Muscle Can Be Falling In Love


“What’s not accepted is not loved, what’s not loved, is not taken care of.”

I had the opportunity to observe a core conditioning class Monday. My goal? To become more familiar with the curriculum so that I could eventually teach it. The class was full of women with different levels of strength and ability. Initially, as the instructor demonstrated and verbally guided these women through different exercises, I studied each individual’s form and movement, trying to think of ways I would cue them and correct their alignment; however, as the class went on, I started focusing on the many different shapes and sizes of the women, and how no two bodies were exactly the same. There were tall, short, and medium heights, but the proportions varied to such degrees that it really made me question, why do we buy into the “ideal” body type that the fashion and media industry sells us? If it’s so “ideal” why don’t more women naturally have it, shouldn’t anything that is “ideal” be the standard, norm, or at the very least, obtainable for most? I was in a room of nineteen women, and no two bodies were the same, and according to what the media would like for people to believe is “ideal,” only one of them fit the mold. Those nineteen women represent a minuscule fraction of what the world offers, so what fraction does the one “ideal” woman represent?

Most women have been programmed to believe the “ideal” body is anything other than their own, if they are larger than a size two. This programming is done through subliminal messaging via the media. To rarely see positive representation of your body shape in movies, on television, in magazines, or ads, inadvertently says, you’re not “ideal.” With subliminal messaging, the concept of the “ideal” body is created, causing levels of dissatisfaction, self-degradation, shame, body dysmorphic disorder, self-doubt, and many other insecurities that women struggle with. The struggles cause many  to believe they have not, nor ever will obtain it; thus, fostering an inability to truly love one’s own body, because the “ideal” doesn’t match reality.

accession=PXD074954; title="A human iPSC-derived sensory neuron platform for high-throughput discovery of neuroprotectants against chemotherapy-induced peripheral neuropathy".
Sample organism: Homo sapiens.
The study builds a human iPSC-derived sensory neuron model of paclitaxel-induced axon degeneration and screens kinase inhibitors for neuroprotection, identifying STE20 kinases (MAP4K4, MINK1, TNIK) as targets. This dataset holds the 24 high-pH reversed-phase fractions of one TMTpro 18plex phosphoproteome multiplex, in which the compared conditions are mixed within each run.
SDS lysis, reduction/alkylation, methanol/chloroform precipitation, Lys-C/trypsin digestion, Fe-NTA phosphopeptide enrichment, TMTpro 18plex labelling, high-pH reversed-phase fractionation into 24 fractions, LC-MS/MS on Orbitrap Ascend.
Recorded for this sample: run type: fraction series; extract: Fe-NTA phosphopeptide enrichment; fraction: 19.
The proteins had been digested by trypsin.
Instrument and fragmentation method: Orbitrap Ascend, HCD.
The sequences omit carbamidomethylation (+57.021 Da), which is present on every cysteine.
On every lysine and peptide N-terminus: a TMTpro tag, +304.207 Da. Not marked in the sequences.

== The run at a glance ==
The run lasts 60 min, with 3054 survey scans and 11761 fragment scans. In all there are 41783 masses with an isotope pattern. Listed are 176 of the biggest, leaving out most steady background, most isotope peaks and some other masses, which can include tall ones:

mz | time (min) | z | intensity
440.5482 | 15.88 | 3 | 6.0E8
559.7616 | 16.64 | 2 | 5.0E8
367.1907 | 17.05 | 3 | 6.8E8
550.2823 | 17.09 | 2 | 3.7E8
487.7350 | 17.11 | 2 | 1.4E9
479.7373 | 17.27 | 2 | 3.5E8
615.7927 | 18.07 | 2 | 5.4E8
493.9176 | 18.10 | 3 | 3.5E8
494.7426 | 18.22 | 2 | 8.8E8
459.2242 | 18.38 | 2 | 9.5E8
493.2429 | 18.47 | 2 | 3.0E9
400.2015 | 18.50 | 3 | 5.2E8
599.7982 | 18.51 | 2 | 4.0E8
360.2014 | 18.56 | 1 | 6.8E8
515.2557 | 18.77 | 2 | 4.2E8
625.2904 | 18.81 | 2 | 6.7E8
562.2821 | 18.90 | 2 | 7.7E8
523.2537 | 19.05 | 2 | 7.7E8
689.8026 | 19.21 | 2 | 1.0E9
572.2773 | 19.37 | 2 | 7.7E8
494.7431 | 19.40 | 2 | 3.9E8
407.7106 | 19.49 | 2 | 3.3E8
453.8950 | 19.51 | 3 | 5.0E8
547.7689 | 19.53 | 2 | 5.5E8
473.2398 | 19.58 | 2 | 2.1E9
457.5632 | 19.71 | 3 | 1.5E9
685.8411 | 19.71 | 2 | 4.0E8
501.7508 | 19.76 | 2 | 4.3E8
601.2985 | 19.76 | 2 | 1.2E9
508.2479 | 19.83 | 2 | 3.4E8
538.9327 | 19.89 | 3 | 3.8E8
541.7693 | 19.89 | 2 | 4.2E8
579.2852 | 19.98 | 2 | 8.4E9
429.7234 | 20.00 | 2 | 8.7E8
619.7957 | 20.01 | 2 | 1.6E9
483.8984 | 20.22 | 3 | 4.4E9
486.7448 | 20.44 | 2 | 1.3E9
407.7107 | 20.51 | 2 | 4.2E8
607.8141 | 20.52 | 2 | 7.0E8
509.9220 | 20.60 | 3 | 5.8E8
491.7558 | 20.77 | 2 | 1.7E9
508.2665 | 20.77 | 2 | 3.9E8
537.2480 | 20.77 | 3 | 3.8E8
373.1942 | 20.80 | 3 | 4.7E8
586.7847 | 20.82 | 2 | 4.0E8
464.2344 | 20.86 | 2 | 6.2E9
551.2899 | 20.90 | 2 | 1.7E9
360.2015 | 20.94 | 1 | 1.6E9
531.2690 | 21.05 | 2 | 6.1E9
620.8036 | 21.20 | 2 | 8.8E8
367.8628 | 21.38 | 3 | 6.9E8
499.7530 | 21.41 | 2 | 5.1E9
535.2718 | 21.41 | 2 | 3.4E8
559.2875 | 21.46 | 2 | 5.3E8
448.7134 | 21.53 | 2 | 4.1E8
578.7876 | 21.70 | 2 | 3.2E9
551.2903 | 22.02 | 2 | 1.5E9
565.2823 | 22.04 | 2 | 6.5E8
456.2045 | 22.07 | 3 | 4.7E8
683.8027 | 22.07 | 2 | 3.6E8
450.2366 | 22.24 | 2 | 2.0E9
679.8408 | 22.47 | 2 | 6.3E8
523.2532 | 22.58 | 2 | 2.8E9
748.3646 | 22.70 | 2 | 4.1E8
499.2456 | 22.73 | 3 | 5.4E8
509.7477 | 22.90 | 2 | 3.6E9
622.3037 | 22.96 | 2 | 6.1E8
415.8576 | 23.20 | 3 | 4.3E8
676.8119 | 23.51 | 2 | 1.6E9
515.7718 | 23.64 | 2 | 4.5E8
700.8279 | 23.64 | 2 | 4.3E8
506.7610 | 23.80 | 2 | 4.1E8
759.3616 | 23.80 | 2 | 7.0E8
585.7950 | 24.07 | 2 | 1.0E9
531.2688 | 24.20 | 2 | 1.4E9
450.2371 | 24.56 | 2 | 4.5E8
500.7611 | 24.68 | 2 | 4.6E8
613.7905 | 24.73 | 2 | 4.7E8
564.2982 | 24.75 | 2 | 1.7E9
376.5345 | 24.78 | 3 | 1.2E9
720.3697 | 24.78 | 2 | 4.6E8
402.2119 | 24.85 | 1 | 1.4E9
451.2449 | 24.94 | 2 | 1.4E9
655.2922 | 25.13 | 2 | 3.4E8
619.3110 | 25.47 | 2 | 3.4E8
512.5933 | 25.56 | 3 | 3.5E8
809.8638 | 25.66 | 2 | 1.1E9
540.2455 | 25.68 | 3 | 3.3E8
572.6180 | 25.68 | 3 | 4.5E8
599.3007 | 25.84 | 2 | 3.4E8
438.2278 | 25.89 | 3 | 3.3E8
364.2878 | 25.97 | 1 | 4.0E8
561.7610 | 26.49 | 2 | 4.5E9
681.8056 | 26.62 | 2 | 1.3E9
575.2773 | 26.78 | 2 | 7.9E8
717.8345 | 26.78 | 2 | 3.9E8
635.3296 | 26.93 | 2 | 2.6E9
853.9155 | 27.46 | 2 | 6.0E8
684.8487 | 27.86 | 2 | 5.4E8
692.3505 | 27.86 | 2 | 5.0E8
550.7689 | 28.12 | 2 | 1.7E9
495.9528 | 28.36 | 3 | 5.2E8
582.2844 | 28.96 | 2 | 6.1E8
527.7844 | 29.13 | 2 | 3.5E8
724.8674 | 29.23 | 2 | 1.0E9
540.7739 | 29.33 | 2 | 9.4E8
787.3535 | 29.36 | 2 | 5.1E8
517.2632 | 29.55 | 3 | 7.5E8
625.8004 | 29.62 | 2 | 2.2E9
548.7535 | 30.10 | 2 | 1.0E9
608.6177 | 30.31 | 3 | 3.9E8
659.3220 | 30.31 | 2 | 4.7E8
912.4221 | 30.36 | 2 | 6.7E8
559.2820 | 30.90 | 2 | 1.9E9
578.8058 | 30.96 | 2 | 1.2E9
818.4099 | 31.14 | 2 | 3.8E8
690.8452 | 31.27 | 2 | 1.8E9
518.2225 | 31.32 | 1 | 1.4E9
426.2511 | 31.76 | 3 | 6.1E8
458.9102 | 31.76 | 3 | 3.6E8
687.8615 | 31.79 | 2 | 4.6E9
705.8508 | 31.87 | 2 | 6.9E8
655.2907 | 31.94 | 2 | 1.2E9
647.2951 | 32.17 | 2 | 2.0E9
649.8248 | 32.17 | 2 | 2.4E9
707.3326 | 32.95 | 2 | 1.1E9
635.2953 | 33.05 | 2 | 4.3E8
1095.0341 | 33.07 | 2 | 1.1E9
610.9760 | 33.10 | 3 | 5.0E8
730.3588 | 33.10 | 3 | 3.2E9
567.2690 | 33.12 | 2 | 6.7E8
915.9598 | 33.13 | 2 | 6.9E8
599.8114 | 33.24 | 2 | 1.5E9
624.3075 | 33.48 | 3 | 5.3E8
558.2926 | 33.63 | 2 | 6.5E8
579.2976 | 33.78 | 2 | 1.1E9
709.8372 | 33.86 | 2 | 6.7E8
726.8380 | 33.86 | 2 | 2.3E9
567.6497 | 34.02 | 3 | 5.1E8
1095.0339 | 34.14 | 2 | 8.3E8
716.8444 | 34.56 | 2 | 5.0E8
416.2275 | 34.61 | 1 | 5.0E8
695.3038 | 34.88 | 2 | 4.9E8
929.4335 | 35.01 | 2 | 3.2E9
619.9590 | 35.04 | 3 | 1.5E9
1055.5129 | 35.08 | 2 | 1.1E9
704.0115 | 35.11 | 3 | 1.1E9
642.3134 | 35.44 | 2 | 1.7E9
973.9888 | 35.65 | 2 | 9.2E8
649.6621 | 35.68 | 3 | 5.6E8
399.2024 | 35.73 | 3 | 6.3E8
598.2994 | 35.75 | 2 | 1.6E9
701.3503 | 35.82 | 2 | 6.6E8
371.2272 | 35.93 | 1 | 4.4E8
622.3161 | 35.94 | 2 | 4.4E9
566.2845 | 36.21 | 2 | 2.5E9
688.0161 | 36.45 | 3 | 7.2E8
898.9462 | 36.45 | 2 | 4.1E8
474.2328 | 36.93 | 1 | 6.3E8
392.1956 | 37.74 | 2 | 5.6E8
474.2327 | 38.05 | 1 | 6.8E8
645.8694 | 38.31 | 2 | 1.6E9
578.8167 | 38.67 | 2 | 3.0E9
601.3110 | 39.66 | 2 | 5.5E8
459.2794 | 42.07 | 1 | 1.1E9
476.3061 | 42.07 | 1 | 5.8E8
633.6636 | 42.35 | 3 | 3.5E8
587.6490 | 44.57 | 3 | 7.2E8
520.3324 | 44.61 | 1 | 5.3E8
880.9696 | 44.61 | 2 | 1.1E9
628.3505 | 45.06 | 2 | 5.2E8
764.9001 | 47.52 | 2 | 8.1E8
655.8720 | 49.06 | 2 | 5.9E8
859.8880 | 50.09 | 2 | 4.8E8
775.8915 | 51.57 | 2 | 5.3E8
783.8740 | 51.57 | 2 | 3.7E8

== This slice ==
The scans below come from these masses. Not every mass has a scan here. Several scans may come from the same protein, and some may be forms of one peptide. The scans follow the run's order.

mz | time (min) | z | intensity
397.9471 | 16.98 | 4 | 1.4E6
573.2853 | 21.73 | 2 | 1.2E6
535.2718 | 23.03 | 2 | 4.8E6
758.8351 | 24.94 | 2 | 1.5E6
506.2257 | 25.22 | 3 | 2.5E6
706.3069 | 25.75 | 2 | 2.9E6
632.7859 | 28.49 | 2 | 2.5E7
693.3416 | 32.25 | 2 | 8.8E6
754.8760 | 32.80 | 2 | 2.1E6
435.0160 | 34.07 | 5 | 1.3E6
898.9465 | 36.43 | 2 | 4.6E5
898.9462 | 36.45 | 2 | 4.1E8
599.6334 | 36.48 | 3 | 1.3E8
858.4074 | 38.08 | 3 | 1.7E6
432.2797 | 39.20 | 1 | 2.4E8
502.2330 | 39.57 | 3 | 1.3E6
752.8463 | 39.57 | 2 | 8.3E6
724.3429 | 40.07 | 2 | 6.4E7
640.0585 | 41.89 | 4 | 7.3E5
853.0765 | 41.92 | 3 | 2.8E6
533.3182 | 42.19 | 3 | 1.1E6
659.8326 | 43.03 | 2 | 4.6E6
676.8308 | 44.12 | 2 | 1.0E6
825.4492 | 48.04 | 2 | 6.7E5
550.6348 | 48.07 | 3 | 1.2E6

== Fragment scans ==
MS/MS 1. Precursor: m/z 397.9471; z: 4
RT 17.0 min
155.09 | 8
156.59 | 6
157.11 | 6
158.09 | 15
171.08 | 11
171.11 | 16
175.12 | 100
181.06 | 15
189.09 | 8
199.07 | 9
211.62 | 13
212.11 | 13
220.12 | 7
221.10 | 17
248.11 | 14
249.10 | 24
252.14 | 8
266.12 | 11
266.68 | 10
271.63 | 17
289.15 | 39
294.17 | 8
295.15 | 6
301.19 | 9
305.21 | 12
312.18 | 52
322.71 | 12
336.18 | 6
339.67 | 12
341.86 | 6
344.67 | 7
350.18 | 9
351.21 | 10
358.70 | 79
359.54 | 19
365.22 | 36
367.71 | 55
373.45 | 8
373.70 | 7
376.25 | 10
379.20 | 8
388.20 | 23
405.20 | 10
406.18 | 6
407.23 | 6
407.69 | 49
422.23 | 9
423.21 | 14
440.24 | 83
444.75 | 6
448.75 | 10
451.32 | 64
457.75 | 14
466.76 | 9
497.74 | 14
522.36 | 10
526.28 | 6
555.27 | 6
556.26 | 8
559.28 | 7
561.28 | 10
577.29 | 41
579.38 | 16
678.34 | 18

People, especially women, are often their own worst critics, that is the human condition. For many, the mirror is only an affirmation of what they believe they don’t have enough of, or what they believe they have too much of. They only see all the imperfections that they are unable to embrace. The imperfections that are often magnified when shopping and trying on those jeans that don’t quite fit the way they do on the mannequin, or that dress, that looked so great on the model in the magazine, but looks, not so great on them. Most women are on an unobtainable scavenger hunt, searching for clues, or that magical remedy, believing if they stick with this diet, and cut out that particular food group, if they juice every morning and do a detox cleanse, it will lead them to the prize, of having the “ideal” body. Not taking into consideration the quest for that body, is weakening their spirit.


Women need to realize, they already have the “ideal” body, the one they have been blessed with. Buying into what the media deems is ideal, creates an unrealistic goal for many. They become the gerbil on the wheel constantly running but getting nowhere fast. It subconsciously destroys the ability to accept and love what one already has. What’s not accepted is not loved, what’s not loved, is not taken care of. Comparison places you at a disadvantage. It will always result in you feeling less than, or falling short, because the people you are comparing yourself to, usually are those cut from an entirely different genetic structure than you. So embrace what you have, stand in front of a mirror naked, study your body and fall in love with it, imperfections and all. Accept what you have and where you are in your journey, then and only then can you build a healthier you, not a different you, a better you.